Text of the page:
Here’s a footnote for the current chapter of the Microsoft-Yahoo acquisition saga. Microsoft this week issued a statement to “set the record straight” about Yahoo’s July 12 rejection of the latest acquisition offer from Redmond.

Rather than trying to paraphrase, here’s Microsoft in its own words, including references to “activist investor” Carl Icahn:

"Among other things, the enhanced proposal for an alternate search transaction that we submitted late Friday was submitted at the request of Yahoo! Chairman Roy Bostock as a result of apparent attempts by Mr. Icahn to have Microsoft and Yahoo! engage on a search transaction on terms Mr. Icahn believed Microsoft would be willing to accept and which Microsoft understands Mr. Icahn had discussed with Yahoo!"

Well that certainly clears things up. That has to be the longest sentence without punctuation in history. Are Microsoft’s comma and period keys in the repair shop? Take a breath, will ya?

The statement prattles on about the back-and-forth between Steve Ballmer and Yahoo chairman Roy Bostock that led to Microsoft’s “enhanced search transaction” proposal, which it said included “significant revenue guarantees, an equity investment and an option for Yahoo to extend the agreement over a 10-year period.” What it left out, according to Yahoo, was that it gave the search company a non-negotiable 24 hours to think about it. Microsoft’s statement was silent on Yahoo’s rebuff, dwelling instead on irrelevant minutia.

Microsoft is clearly a different company without Bill Gates at the controls.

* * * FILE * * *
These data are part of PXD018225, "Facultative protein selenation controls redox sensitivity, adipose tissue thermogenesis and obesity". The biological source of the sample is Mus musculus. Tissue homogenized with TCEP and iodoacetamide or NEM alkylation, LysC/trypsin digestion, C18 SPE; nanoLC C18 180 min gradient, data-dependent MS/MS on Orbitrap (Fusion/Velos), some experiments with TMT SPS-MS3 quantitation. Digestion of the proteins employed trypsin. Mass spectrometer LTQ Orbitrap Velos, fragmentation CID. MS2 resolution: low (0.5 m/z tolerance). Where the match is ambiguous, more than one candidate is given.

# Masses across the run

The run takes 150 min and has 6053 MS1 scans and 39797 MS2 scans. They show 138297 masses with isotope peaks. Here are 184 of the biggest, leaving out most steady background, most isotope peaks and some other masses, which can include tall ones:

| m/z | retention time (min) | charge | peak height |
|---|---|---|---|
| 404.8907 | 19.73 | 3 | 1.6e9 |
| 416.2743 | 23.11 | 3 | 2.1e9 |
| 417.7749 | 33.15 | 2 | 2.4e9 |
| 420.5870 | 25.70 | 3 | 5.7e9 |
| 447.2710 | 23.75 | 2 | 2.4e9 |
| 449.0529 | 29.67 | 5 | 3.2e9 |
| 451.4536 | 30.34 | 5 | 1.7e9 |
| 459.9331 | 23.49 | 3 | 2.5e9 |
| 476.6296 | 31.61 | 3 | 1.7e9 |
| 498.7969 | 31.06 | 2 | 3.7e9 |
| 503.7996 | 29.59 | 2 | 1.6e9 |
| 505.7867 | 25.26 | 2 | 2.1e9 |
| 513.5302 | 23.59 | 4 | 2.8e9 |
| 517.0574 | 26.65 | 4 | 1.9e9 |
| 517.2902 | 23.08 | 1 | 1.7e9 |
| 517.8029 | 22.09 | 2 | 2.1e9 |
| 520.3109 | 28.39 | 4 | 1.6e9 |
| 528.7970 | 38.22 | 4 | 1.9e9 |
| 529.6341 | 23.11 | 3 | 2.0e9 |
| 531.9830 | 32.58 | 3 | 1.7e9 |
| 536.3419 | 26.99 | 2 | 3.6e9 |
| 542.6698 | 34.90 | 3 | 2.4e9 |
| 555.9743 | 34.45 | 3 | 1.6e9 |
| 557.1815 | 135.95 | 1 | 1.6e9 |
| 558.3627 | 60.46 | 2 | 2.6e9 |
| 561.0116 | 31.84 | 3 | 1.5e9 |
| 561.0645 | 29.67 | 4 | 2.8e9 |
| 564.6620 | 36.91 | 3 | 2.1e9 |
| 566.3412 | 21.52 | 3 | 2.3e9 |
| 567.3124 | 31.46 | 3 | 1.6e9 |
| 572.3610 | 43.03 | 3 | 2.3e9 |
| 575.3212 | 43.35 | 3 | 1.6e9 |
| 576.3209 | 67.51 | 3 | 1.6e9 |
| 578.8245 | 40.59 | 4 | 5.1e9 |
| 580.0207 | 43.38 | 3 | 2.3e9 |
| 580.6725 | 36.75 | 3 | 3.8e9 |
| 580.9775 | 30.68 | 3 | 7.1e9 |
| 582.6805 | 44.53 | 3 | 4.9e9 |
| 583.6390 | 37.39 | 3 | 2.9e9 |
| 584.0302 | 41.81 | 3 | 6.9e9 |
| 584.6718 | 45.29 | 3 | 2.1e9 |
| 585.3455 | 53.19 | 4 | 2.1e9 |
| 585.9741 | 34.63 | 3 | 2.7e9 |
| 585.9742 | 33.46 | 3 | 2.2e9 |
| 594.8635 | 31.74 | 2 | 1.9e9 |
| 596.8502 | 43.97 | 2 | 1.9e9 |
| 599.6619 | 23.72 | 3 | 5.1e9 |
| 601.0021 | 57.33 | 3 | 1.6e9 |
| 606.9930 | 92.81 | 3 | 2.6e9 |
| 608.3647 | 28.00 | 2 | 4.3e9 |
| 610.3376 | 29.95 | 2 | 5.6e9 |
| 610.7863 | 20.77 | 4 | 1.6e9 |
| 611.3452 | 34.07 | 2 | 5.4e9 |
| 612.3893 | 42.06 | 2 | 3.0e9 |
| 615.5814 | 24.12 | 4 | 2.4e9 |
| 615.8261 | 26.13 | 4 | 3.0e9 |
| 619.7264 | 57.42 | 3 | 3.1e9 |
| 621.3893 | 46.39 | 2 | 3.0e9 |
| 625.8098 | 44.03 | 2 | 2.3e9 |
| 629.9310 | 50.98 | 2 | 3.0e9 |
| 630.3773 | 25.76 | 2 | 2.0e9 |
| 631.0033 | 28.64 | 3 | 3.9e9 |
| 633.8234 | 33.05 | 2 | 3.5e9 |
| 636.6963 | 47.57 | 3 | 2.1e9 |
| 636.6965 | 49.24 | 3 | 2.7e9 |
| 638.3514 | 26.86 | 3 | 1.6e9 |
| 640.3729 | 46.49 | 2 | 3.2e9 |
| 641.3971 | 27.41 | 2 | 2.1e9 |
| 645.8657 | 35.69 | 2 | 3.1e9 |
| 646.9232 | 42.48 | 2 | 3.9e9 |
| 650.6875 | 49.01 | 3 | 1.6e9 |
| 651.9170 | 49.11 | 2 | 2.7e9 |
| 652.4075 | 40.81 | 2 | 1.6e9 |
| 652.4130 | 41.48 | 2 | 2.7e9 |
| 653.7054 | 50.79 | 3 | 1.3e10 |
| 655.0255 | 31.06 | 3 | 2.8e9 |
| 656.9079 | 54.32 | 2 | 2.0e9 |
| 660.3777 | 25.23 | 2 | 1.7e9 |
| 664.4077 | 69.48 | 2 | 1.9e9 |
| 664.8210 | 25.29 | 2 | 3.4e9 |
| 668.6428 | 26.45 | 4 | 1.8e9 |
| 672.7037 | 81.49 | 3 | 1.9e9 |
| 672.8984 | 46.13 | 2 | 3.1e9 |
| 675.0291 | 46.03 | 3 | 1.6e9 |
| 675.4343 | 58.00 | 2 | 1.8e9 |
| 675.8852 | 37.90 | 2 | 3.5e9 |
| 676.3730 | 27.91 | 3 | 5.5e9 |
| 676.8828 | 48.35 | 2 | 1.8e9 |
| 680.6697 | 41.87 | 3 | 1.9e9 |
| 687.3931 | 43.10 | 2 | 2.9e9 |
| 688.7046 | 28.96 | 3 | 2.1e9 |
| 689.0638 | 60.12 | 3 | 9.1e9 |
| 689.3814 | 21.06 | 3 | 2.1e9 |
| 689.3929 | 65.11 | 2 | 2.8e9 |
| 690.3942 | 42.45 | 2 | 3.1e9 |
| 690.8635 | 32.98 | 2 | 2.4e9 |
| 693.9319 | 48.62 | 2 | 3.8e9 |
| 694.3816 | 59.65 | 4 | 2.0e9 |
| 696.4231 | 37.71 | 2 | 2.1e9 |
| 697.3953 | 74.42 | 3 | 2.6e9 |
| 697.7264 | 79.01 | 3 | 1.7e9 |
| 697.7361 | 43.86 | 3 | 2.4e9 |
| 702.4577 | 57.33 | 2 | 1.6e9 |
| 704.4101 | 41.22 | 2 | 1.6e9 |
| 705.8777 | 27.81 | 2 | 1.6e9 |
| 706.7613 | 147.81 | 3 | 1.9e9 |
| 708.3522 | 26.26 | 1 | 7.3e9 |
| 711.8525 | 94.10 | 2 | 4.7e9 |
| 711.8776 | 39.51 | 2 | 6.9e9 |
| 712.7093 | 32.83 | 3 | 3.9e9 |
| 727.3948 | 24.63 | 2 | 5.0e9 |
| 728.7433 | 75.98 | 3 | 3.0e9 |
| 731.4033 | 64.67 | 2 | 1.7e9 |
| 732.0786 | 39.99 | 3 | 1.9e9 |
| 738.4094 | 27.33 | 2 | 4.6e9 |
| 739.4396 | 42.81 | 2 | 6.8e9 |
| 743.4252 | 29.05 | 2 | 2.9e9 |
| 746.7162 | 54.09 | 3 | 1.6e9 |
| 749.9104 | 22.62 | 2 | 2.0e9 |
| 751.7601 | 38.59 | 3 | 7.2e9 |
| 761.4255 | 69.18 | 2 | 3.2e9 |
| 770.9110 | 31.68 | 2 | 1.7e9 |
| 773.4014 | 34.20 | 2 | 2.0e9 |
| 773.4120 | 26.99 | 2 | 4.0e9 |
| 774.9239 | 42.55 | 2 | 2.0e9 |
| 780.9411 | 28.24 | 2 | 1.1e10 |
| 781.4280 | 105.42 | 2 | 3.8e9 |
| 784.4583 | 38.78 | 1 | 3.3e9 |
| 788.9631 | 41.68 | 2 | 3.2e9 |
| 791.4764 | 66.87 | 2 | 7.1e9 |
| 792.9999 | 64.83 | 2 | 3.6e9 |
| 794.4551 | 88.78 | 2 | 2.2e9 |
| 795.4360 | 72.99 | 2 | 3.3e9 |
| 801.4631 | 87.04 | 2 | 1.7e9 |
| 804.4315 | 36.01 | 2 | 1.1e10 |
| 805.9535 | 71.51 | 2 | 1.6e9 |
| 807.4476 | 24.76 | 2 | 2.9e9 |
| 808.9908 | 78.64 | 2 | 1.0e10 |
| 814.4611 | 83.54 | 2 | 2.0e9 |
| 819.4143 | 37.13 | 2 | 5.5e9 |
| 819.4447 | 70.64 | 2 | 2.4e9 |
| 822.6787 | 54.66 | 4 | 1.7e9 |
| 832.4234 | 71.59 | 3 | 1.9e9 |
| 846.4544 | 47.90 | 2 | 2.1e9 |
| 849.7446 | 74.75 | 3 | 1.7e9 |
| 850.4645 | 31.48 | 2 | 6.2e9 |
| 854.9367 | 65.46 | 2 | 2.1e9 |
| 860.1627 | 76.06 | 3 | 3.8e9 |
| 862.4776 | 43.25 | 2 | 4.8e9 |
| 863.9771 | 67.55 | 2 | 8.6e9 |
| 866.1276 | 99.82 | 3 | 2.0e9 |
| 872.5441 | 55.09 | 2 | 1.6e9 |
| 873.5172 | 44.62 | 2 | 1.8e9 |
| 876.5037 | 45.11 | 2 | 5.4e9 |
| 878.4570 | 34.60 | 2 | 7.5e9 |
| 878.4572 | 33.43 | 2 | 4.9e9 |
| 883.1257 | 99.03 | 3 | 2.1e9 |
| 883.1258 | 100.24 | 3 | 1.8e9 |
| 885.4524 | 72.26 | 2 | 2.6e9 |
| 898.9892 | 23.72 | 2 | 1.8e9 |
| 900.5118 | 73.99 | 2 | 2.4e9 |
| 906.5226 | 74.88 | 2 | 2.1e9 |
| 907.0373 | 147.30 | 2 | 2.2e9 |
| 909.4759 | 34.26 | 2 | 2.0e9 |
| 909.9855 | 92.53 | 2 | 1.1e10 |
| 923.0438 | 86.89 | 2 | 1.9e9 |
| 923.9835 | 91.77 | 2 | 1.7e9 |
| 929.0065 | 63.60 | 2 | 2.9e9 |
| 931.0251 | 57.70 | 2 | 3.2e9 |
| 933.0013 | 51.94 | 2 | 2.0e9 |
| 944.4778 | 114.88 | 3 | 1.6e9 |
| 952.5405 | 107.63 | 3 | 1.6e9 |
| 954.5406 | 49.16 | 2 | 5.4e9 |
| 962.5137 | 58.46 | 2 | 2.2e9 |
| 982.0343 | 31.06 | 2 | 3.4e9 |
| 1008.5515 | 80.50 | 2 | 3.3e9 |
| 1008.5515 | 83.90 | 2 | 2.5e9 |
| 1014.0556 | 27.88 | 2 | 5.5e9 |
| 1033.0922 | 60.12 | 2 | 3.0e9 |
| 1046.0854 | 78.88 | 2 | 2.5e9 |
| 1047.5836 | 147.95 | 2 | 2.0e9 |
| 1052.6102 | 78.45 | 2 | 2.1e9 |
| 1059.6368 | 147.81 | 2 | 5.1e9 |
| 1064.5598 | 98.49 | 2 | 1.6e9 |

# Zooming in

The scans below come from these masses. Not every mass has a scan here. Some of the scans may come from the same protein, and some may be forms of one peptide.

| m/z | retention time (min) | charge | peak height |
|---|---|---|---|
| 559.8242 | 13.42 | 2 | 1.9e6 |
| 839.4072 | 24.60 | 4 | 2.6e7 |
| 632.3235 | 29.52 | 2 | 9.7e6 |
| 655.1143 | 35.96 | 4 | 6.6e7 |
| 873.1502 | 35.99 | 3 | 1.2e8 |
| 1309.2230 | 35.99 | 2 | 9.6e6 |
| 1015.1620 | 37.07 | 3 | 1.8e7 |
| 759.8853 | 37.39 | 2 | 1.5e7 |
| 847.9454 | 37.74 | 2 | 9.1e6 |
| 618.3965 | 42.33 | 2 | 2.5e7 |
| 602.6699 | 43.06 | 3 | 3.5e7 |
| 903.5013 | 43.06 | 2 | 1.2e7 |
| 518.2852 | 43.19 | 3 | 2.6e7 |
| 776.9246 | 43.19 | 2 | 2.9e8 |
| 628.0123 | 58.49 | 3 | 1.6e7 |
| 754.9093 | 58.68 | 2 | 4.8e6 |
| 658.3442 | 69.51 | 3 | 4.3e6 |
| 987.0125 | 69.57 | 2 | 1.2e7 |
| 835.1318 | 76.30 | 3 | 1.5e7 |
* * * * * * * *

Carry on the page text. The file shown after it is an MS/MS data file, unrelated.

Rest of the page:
The Yahoo statement, on the other hand, was extremely clear and specific as to why it was rejecting Microsoft’s offer. Ridiculous deadline aside (along with the false assertion that Yahoo referred to the proposal as an ultimatum), Yahoo considered Microsoft’s acquisition scheme “a complex restructuring of Yahoo,” and that its “existing business, plus its recently signed commercial agreement with Google has superior financial value and less complexity and risk.” That portion surely had Ballmer going bananas.

Yahoo further stated that the deal would have precluded any potential sale of Yahoo in full, would require Yahoo’s remaining non-search business to be run by Icahn’s minions, and called for “the immediate replacement of the current board and removal of the top management team at Yahoo.” Gee, that’s a plan huh? Kick out everyone at the top and run the company with outsiders for up to a year while you’re waiting for regulatory approval. Pure genius.

“Microsoft’s proposal did not include changes to Yahoo’s governance,” was Microsoft’s official denial (as well as being shortest sentence and paragraph in the statement). It was also totally absurd. Wasn’t one ofBallmer’s earlier concerns that Yahoo’s current board would “mismanage the company” and put Microsoft’s money at risk? So of course any new proposal would include management changes.

We’re not idiots, Mr. Ballmer. Et tu?

About the Author

I am Technical Editor of the [url=]CRN Test Center[/url], a kind of computer-centric "Consumer Reports" for retailers and VARs ([url=][/url]). I bought my first computer in 1980, an Atari 800. In addition to adventure games like Zork, I also played with the hardware, dabbling with ROM dumps and mods to the 810 disk drive. That's also where I learned BASIC programming. After 1984, I moved to PCs, clones and NetWare, and then to Apple IIs and Macs until around 1990. In July of that year I got my first job at a publishing company, supporting about 25 Mac users (including the staff of "MacWeek").

Between '06 and '09 I was editor of [URL=]ST&P[/URL], a software testing trade magazine. I also wrote a software [URL=]Test & QA [/URL]newsletter, and was chairman of the [url=]Software Test & Performance conference[/url].